If you own a car, you've probably received a safety recall notice in the mail at some point. Manufacturers are required to attempt to notify owners of recalled products and to provide a free remedy. You may be inclined to ignore a recall notification letter - especially if it contains confusing jargon or seems like it concerns something minor.
But here's a newsflash: In the realm of safety recalls, nothing is minor. According to Rae Tyson, spokesman for the National Highway Traffic Safety Administration (NHTSA), the federal agency that issues automotive recalls, every recall has a serious safety implication. "A defect exists that is a safety issue and it needs to be corrected," Tyson says. "There are some worse than others, yes, but in some way they all have potential to lead to injury or death."
A Cautionary Tale
In 1996, Ford issued a recall on the cruise control switch in models throughout its line-up The recall affected about 16 million vehicles and became one of the largest vehicle safety recalls on record. Though Ford sent out notification letters, relatively few people actually took their cars in to be fixed right away. NHTSA's Tyson speculates that owners probably read that the recall affected the cruise control and assumed it wasn't a big deal because their cruise control was working just fine.
But a little more attention to detail would reveal that the recall was quite serious. "The problem was manifesting itself after the vehicle was shut off and parked," Tyson explains. "The defect caused the vehicle to catch fire." As a result, some owners' cars caught fire in their garages in the middle of the night and subsequently led to their houses catching fire.
Today, attorneys are still advertising for potential clients who where injured or lost personal property due to the fires. According to the law firm Lieff Cabraser Heimann & Bernstein LLP, "NHTSA has reported receiving 1,472 complaints connected to the defect, including 65 fires."
The moral of the story is clear: There are no small or insignificant safety recalls. "What seems to be really innocent and innocuous can turn out to be a real tragedy," Tyson says. "And that's why people need to respond to a recall notice and take their car in to get fixed right away."
In fact, according to Tyson, recall completion rates show car owners are quite apathetic when it comes to responding to recalls. In some cases, the rates of completing the recall repairs are only 20 to 40 percent.
The only outstanding success (completion-wise) was the Firestone tire recall of 2001, which became one of the most tragic recall-related events. In that case, a design flaw causing tread separations in specific Firestone tires led to more than 174 deaths and 700 injuries. The tragedy of the situation led to so much publicity that drivers couldn't ignore the recall and most of them took their tires in to be replaced.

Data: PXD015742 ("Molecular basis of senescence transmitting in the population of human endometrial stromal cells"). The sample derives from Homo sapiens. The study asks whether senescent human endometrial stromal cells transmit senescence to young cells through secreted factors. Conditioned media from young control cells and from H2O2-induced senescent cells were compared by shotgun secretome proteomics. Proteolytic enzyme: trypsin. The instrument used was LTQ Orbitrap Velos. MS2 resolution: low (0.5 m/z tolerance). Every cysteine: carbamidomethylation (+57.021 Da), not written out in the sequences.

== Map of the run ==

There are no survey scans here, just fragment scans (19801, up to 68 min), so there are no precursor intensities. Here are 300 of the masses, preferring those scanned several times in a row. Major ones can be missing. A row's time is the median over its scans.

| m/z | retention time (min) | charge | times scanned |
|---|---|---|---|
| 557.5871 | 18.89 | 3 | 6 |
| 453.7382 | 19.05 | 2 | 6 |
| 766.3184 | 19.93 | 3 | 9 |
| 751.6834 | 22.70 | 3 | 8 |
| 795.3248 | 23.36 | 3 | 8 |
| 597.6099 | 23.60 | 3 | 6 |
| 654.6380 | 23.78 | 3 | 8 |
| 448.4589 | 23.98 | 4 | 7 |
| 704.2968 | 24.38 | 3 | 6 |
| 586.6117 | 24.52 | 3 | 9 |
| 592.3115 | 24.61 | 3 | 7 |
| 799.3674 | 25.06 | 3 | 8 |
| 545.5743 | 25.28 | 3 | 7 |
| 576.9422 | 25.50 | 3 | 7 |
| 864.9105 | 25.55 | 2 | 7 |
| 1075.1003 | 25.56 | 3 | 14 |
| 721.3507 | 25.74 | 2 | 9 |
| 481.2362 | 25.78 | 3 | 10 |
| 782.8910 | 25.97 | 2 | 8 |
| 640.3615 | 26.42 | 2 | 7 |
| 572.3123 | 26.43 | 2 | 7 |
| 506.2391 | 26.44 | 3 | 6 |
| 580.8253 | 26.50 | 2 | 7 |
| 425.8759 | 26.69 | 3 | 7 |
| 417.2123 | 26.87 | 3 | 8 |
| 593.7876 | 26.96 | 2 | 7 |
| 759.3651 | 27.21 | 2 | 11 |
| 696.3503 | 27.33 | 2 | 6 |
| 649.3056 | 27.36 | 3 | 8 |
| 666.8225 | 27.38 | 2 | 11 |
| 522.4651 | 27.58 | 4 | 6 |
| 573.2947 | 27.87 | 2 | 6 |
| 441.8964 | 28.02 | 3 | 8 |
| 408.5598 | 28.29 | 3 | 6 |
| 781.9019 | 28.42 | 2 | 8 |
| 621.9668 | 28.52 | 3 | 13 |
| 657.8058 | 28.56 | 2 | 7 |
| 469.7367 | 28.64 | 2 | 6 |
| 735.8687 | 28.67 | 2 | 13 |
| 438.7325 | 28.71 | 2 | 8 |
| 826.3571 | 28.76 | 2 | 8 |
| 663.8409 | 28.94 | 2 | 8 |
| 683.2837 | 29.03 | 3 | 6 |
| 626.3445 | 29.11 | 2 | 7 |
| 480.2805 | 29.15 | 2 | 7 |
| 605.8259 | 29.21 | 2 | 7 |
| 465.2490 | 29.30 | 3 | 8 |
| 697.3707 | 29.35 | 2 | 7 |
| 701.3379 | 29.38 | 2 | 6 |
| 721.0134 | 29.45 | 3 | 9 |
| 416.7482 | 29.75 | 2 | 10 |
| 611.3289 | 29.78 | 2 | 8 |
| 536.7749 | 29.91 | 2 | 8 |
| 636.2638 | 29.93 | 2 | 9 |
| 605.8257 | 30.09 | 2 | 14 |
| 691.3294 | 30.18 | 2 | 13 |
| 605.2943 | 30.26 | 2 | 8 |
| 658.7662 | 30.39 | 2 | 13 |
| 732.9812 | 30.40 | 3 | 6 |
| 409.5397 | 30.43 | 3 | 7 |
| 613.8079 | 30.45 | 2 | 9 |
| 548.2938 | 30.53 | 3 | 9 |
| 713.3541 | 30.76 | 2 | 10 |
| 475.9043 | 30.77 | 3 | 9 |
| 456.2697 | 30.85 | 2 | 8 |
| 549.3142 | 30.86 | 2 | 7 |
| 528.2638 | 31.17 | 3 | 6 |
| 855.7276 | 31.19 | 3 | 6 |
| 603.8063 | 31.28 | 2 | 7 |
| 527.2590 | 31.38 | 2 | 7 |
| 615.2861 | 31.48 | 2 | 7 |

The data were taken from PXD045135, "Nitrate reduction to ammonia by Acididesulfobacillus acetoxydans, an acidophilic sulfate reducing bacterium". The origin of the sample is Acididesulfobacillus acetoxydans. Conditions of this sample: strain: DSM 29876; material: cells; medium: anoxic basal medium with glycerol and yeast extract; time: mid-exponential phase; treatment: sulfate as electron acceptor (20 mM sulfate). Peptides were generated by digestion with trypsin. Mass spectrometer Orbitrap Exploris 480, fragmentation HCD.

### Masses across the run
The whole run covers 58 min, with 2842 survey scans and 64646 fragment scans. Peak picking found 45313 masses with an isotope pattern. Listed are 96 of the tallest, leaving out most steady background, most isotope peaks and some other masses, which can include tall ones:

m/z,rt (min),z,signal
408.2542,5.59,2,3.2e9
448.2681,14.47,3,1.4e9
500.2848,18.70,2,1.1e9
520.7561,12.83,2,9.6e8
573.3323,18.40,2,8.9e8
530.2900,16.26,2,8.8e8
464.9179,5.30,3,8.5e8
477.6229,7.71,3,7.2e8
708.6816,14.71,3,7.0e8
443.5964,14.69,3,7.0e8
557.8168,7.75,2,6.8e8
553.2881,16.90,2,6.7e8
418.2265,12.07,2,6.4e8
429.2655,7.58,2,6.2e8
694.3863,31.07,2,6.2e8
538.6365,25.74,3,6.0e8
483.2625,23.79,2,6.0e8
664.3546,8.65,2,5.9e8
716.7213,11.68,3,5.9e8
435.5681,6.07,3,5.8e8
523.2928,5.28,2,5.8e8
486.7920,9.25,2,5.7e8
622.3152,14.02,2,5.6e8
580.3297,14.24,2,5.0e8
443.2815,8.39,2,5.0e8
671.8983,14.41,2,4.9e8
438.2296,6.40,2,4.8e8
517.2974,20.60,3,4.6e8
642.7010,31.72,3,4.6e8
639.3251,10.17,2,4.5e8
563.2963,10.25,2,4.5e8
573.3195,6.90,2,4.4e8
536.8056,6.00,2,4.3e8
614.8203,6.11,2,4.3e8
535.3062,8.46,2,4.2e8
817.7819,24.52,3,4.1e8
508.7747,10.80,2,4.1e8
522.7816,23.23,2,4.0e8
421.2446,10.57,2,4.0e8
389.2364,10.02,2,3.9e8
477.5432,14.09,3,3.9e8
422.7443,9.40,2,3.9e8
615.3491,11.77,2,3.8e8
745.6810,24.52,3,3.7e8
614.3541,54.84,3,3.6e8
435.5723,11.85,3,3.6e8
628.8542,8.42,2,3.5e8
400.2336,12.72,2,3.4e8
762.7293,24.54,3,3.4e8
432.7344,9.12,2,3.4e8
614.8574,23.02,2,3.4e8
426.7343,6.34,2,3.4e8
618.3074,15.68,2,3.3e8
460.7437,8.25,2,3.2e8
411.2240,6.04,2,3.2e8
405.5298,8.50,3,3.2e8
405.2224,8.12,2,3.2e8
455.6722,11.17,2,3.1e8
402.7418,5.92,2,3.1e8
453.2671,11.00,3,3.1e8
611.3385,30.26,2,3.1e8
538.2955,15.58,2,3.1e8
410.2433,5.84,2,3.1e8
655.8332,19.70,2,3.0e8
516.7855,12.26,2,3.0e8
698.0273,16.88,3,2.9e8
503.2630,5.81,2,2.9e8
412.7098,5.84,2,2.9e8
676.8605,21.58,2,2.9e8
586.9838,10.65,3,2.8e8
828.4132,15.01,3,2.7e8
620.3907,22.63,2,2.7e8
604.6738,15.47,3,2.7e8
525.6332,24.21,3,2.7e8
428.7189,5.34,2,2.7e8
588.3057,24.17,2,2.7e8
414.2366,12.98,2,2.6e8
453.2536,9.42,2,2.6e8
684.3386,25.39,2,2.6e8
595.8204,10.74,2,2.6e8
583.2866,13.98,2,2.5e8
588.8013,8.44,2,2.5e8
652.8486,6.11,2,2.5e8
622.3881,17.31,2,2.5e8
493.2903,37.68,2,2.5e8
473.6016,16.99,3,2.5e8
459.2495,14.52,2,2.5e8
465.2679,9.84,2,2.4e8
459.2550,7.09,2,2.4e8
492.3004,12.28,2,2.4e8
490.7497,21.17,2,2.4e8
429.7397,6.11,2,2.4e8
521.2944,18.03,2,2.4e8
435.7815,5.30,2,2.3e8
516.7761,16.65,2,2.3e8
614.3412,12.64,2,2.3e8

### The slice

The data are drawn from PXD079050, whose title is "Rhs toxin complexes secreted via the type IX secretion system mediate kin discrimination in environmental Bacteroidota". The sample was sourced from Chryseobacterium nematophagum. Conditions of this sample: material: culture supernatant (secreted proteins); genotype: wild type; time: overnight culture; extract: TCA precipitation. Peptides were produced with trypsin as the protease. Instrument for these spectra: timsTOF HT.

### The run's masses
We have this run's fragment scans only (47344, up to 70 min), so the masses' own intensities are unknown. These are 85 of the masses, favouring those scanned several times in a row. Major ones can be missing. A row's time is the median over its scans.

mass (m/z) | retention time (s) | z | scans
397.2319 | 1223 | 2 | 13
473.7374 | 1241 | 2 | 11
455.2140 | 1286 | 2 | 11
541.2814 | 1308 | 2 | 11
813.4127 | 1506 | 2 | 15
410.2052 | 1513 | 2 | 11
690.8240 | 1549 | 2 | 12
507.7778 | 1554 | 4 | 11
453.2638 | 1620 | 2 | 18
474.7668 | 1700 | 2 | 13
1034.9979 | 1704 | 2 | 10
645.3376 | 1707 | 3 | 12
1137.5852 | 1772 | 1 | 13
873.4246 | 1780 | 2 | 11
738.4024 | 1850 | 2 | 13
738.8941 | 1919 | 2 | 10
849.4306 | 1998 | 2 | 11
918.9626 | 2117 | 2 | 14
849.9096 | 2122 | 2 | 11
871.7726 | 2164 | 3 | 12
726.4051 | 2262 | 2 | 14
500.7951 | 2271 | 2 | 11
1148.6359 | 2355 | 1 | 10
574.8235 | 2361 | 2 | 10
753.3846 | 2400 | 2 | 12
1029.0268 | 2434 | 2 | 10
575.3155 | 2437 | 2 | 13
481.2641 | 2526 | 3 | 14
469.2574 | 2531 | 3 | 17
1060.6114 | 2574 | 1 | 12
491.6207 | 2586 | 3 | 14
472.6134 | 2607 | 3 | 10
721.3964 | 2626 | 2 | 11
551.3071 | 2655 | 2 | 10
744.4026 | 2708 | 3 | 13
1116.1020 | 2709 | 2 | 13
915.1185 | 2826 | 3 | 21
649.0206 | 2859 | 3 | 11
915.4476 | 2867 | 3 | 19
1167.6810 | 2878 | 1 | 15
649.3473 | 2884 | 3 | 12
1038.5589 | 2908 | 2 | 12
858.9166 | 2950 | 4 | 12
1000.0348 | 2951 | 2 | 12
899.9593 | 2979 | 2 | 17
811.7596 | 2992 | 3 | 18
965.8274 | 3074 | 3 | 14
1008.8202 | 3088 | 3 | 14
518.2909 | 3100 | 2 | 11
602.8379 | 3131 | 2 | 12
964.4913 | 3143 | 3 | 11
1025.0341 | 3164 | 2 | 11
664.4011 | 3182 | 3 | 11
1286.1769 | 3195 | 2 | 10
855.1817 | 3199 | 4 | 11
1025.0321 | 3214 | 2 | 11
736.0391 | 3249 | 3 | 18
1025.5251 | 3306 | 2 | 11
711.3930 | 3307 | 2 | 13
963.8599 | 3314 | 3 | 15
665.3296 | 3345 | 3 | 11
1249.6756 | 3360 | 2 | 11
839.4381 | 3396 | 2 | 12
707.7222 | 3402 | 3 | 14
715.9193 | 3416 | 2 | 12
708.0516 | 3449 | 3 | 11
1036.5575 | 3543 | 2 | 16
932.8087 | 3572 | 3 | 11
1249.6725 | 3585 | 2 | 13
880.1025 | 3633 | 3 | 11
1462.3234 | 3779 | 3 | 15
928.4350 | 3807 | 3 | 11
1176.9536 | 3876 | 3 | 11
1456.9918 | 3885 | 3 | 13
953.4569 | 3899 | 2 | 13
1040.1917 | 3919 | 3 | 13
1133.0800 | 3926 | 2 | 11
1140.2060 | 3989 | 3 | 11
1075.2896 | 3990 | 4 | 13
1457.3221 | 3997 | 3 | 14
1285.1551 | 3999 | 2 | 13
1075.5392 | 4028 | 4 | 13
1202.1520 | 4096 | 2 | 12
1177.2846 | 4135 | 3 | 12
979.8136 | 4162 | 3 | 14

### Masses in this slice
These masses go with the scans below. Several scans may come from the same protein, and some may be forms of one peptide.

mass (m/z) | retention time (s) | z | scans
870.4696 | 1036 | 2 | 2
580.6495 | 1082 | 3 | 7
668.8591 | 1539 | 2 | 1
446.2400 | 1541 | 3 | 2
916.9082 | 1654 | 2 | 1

So, how can you avoid a safety recall? The answer is simple: You can't. There's really no rhyme or reason to vehicle recalls. Since millions of cars are built each year, something, no matter how minor or major, will probably go wrong at some point.
In 2008, NHTSA logged 684 vehicle recalls affecting more than 10 million vehicles. That number is the highest on record, although the number has hovered around that point for several years. In 2007, 587 recalls were filed (by contrast, only 58 vehicle recalls were filed when record-keeping began in 1966). The number of vehicles affected for each recall also varies. Some recalls only involve a few hundred cars, while others, like the Ford cruise control switch, may involve millions.
There's no trend regarding manufacturers or models, either. Naturally, the larger manufacturers report the most recalls, since they make more vehicles than smaller manufacturers. In 2008, Ford Motor Company reported 11 recalls affecting 1,604,819 vehicles. By contrast, Hyundai Motor Company, a much smaller automaker, reported three recalls affecting 293,910 vehicles.
Note that recalls have nothing to do with quality. Manufacturers with good quality ratings are affected by recalls just as often as those with poor quality ratings. Even expensive exotics have safety recalls. Bentley Motors LTD reported three recalls affecting more than 13,000 vehicles in 2008, while Ferrari North America Inc. reported one recall affecting 366 vehicles.
If A Recall Happens to You
You've received a recall notification in the mail. Now what? First, make sure to read the letter carefully. According to NHTSA, each letter must contain the following: A description of the defect; a note about the risk or hazard posed, including warning signs; a description of the free repair, including when it's available and how long it will take; and a description of what you can do if you're unable to have the problem corrected within a reasonable time and without charge.
Your next step is to take the car in to be repaired, following the instructions in the letter, as soon as possible. If you're confused or need more information, you can always call NHTSA toll-free at (888)DASH-2-DOT (1-888-327-4236).
Better yet, don't even wait until you get a letter in the mail -- where it could get lost or mistaken for junk mail. You can routinely check to see if there are recalls on your car using NHTSA's online Recall Search, which allows you to search by year, make and model.